Gateshead manager Steve Watson was delighted to see his young side make it two wins from two to start the 2018/19 season, as the Heed overcame title favourites Salford City 2-1 at home on Tuesday night.
It would be fair to suggest there is little outside expectation on Gateshead this season, as they set about building a new squad following a mass exodus over the summer, with the ownership of the club the subject of much uncertainty. After the collapse of a takeover in June, Richard and Julie Bennett announced the Tynesiders would have to revert to a part-time model.
Late last month, though, the Hong Kong-based businessman Dr Ranjan Varghese completed his acquisition of the Vanarama National League club. Watson had already agreed to stay in charge of the team for this season, assembling a side largely dominated by young North East players.
The Heed have begun the campaign with great promise, following up a 3-1 opening-day success at Maidenhead United with a 2-1 win over Salford City at the International Stadium last night. Despite the odds supposedly being heavily stacked in the visiting Ammies’ favour, Watson insists the match was not a ‘free hit’ for his side.
“I think too many people have too many opinions on what Salford do,” the ex-Newcastle United man said. “I think too many people have an opinion on how much money they spend.”
“All I’ve tried to do is concentrate on my job; that’s hard enough, and it’s been hard enough this summer.
“You set a side out to win every game. I picked the team, I changed a couple of players because I felt it was the right thing to do, and for Saturday (against Dover) I might do the same again, despite the performance.
“When you play against top sides in your own division you want to put a performance together, but as I say, I just think there’s too many who’ve got too much to say about Salford, so I just need to get on with my own job.”
Watson is enthused by the continuing progress of his side, who played with clear energy and purpose to secure the victory.
“I think they’ve improved every game they’ve played and they’ve come up against different challenges. We went to Guiseley, which is more like a team we’re going to face three or four times this season, and we stood up to that.
“Then we went away from home in searing heat on Saturday and managed to play very well and outplay Maidenhead. Then for most of the game tonight, against a side who will certainly be up there this season.
“Certainly after 20 minutes, when we realised we could hurt them and more than compete with them, I thought we were the dominant side. So they’re improving, and who knows where they can go?
“But as I say, we’re not getting carried away just yet.”
After Adam Rooney headed Salford into the lead in the first half, Gateshead levelled from the penalty spot through 22-year-old striker Luke Armstrong, who is the son of former Ipswich Town frontman and current Blyth Spartans manager Alun Armstrong. Armstrong is on loan from Middlesbrough for the season, and he scored the winner in the second half as he raced through on goal, making it three already for the campaign.
Watson has been familiar with the Boro prospect for some time, having been on Lee Clark’s coaching staff at Birmingham City when the striker was in the youth ranks, and he had little doubt he would make an impression at Gateshead.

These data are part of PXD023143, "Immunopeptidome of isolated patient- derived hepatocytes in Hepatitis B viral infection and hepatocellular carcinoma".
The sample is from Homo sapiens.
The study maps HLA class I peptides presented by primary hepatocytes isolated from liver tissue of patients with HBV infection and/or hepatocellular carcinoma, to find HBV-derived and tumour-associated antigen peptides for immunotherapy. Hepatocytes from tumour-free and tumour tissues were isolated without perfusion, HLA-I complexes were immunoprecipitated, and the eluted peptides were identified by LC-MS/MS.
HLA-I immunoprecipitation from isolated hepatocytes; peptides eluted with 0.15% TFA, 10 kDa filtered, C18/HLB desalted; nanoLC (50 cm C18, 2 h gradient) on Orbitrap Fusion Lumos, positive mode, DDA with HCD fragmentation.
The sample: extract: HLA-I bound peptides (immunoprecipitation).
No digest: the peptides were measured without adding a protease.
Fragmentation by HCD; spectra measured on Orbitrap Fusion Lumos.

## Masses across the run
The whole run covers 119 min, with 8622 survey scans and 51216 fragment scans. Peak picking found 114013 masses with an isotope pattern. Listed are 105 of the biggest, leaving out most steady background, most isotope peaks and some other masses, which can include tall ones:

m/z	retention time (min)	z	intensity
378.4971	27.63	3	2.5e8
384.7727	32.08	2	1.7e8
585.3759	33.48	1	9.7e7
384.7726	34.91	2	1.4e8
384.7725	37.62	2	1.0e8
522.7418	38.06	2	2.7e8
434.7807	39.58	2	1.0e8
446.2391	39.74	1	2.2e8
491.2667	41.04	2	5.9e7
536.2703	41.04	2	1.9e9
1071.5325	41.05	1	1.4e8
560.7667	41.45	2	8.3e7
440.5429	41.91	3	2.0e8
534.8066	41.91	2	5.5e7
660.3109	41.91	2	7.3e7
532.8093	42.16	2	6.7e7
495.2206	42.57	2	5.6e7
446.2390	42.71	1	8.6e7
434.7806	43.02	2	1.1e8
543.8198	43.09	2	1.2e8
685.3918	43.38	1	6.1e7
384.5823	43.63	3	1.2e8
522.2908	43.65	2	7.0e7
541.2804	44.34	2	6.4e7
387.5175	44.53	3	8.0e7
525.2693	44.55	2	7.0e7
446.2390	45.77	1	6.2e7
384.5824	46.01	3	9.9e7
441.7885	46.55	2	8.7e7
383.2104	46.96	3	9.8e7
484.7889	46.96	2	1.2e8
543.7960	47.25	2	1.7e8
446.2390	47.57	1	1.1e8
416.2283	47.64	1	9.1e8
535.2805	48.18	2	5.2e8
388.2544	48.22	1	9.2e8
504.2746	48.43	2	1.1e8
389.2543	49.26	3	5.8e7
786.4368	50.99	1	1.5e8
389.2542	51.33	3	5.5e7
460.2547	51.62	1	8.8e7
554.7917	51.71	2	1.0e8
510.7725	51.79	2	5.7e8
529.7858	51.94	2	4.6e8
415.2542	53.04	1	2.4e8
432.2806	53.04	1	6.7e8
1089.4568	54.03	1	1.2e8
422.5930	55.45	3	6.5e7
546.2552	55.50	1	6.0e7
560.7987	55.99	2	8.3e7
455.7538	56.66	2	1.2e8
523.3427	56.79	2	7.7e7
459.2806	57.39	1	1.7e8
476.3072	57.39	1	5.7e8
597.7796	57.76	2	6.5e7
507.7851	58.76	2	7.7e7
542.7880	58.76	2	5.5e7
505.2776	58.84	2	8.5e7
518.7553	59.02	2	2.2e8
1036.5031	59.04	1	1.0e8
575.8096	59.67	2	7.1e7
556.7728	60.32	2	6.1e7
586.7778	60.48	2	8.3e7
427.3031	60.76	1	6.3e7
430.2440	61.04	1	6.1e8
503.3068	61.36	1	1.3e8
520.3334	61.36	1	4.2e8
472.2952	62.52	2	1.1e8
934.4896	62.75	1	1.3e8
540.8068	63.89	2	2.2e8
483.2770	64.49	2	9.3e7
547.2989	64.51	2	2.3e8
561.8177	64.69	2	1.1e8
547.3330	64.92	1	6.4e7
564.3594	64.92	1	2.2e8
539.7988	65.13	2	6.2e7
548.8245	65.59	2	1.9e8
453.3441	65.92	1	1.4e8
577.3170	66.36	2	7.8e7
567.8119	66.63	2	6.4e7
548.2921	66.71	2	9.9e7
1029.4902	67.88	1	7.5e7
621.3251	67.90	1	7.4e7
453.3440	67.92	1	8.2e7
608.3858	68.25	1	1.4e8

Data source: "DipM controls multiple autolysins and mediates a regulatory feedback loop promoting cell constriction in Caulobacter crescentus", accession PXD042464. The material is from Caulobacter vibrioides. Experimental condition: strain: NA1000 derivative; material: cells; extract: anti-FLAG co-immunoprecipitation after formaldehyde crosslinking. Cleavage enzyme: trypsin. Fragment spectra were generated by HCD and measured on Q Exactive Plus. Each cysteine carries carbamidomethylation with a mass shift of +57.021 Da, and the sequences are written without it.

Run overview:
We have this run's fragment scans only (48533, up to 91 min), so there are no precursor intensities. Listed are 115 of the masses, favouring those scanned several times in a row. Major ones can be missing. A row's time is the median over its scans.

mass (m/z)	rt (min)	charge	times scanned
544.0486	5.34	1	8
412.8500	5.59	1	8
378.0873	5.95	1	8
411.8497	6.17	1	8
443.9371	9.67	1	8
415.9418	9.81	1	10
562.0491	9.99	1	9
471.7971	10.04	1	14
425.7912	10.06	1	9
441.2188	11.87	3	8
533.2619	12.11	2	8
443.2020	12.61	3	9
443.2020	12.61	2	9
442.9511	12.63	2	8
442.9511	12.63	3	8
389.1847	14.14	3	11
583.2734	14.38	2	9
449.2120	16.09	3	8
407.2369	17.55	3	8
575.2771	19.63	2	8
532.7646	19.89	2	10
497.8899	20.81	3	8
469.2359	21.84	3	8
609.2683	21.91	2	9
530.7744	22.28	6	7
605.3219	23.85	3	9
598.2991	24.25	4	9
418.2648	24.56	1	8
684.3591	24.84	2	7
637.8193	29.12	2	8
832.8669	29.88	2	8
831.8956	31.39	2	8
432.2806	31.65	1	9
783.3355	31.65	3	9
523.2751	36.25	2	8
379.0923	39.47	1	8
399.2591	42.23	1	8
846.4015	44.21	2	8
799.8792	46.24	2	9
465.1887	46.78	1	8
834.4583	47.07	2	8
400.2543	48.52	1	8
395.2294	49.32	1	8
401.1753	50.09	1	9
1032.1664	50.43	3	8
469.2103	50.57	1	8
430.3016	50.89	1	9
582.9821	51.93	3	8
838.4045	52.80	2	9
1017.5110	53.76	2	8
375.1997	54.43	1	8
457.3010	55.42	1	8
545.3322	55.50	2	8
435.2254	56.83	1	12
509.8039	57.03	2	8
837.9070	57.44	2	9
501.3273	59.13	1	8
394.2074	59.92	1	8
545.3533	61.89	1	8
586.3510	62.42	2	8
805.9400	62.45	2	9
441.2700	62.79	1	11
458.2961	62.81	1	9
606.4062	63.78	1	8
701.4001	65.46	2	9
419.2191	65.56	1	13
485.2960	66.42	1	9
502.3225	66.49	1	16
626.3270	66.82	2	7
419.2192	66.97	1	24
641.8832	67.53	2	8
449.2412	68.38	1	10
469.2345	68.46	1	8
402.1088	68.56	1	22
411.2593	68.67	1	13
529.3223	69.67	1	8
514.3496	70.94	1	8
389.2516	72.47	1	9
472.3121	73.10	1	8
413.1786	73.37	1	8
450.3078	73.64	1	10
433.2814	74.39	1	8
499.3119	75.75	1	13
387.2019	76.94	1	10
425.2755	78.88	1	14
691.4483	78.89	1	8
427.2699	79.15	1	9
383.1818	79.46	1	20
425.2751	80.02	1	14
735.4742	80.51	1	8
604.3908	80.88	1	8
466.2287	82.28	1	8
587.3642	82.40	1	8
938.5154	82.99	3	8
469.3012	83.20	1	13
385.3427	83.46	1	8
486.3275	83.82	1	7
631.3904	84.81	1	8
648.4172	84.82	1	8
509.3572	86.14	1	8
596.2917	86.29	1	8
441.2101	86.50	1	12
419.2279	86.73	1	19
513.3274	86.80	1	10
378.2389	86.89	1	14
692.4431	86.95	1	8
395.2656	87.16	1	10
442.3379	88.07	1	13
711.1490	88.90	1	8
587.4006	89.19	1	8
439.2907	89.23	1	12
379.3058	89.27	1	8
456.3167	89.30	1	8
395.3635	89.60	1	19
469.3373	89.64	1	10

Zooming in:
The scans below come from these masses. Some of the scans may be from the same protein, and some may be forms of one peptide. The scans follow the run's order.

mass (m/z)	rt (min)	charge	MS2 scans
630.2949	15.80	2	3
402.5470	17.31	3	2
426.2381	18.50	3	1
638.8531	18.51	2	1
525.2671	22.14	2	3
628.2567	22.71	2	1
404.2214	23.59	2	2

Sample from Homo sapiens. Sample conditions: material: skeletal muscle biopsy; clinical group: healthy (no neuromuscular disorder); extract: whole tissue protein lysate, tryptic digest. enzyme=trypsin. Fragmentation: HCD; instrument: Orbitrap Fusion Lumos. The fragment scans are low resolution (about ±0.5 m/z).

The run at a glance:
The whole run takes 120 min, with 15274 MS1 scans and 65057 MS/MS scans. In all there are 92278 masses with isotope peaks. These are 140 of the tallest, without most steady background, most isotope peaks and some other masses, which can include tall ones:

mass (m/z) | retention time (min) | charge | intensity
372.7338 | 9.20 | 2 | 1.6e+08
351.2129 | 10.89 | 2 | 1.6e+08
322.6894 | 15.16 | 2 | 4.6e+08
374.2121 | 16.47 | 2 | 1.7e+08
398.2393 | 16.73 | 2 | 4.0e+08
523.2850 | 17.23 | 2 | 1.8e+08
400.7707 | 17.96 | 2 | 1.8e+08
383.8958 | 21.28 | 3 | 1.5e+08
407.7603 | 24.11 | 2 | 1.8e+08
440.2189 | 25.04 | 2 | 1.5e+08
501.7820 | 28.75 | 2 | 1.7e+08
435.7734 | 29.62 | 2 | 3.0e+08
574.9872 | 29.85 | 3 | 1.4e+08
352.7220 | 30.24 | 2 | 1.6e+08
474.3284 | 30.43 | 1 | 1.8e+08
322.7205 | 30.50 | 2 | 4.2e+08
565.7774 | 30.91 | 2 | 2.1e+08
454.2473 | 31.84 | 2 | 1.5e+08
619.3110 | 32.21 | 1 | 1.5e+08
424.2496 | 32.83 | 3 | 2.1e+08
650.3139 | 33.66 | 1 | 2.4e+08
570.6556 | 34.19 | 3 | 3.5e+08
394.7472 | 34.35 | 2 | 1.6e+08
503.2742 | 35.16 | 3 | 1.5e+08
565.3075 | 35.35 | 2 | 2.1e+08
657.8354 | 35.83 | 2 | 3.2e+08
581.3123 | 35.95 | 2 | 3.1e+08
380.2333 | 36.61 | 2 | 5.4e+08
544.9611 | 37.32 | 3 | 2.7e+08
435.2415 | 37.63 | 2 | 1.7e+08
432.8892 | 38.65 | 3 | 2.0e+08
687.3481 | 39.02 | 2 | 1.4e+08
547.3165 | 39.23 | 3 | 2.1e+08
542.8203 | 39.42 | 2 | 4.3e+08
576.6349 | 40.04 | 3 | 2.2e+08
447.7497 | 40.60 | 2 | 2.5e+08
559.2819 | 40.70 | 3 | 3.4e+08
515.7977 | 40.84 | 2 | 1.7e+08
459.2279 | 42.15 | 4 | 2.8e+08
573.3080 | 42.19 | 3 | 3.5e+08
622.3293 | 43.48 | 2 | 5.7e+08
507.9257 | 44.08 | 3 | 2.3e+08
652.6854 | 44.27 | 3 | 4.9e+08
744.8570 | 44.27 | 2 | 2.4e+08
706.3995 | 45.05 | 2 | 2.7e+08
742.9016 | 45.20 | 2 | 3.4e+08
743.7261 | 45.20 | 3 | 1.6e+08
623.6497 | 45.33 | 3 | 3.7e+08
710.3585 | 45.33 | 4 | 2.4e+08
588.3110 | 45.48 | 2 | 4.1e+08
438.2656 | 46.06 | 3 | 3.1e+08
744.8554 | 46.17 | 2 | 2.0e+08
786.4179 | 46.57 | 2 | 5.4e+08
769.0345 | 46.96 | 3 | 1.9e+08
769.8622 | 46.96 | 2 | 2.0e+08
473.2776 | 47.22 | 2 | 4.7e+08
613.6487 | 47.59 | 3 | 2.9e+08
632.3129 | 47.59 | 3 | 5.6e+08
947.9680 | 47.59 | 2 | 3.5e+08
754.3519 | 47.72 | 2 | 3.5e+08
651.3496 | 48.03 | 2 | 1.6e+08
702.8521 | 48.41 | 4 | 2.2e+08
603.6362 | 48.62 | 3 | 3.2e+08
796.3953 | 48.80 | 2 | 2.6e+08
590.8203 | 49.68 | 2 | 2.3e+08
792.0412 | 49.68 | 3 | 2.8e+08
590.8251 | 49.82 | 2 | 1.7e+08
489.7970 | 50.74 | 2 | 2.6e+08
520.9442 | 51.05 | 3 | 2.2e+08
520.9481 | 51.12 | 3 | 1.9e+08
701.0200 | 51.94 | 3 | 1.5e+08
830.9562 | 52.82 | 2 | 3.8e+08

“Well I know him, and I know his family, and you know he’s no type of gamble.
“You know what type of character he is, you know what type of work ethic he’s got, but since I saw him last he’s also added a lot of quality to his game as well. We knew we’d get the rest of it but you’re constantly delighted when you see how good he is with his back to goal, how much of a headache he gives opposition defenders.
“He’s been fantastic for us, but we knew he would be.”
With the takeover in the bag and the team already gelling and getting results, Watson agrees there is a freshness about the place just recently, with everyone able to be especially buoyant.
“Yeah, we have to be, because it’s been a tough summer for everybody; the fans, myself. I think we lost 18 players over the summer without ever being given the green light to sign anybody; it seemed to take forever.
“The first ones we wanted to keep hold of were our young lads because we knew they were going to get better and better, and we knew they were good characters. We kept hold of Fraser (Kerr) and Scott Barrow, who are two fantastic players; we haven’t even had Scott for one training session yet, which has been a bit of a nightmare, but other lads have stepped up.
“As pre-season’s gone on, you trust your recruitment, people that you know from the area, and we’ve put together some good young players; young North East players really.”
Although attention quickly begins to switch towards this Saturday’s home game with Dover Athletic, the former Aston Villa and Everton player says he will allow himself to enjoy the moment, given the considerable character and promise shown by his team.
“Yeah, they’re a good bunch of lads. It’s my job and Micky’s (assistant manager Micky Cummins) job, and Ben Clark’s job, maybe (ex-Newcastle defender) Mike Williamson if we can get him over the line this week, and some of the senior lads to keep everybody up to speed and up to their jobs and not get carried away.
“Ultimately, it’s two games in a 46-game season, with games coming thick and fast, and different types of conditions. Because of the budget, Saturday we ended up having to leave 6 o’clock in the morning on the day of the game, so there’s plenty thrown at us, but I’ll certainly enjoy it tonight.
“Then as every manager’ll tell you, back to graft tomorrow, preparing the best way we can to beat Dover.”
Interview/article by @chris_brookes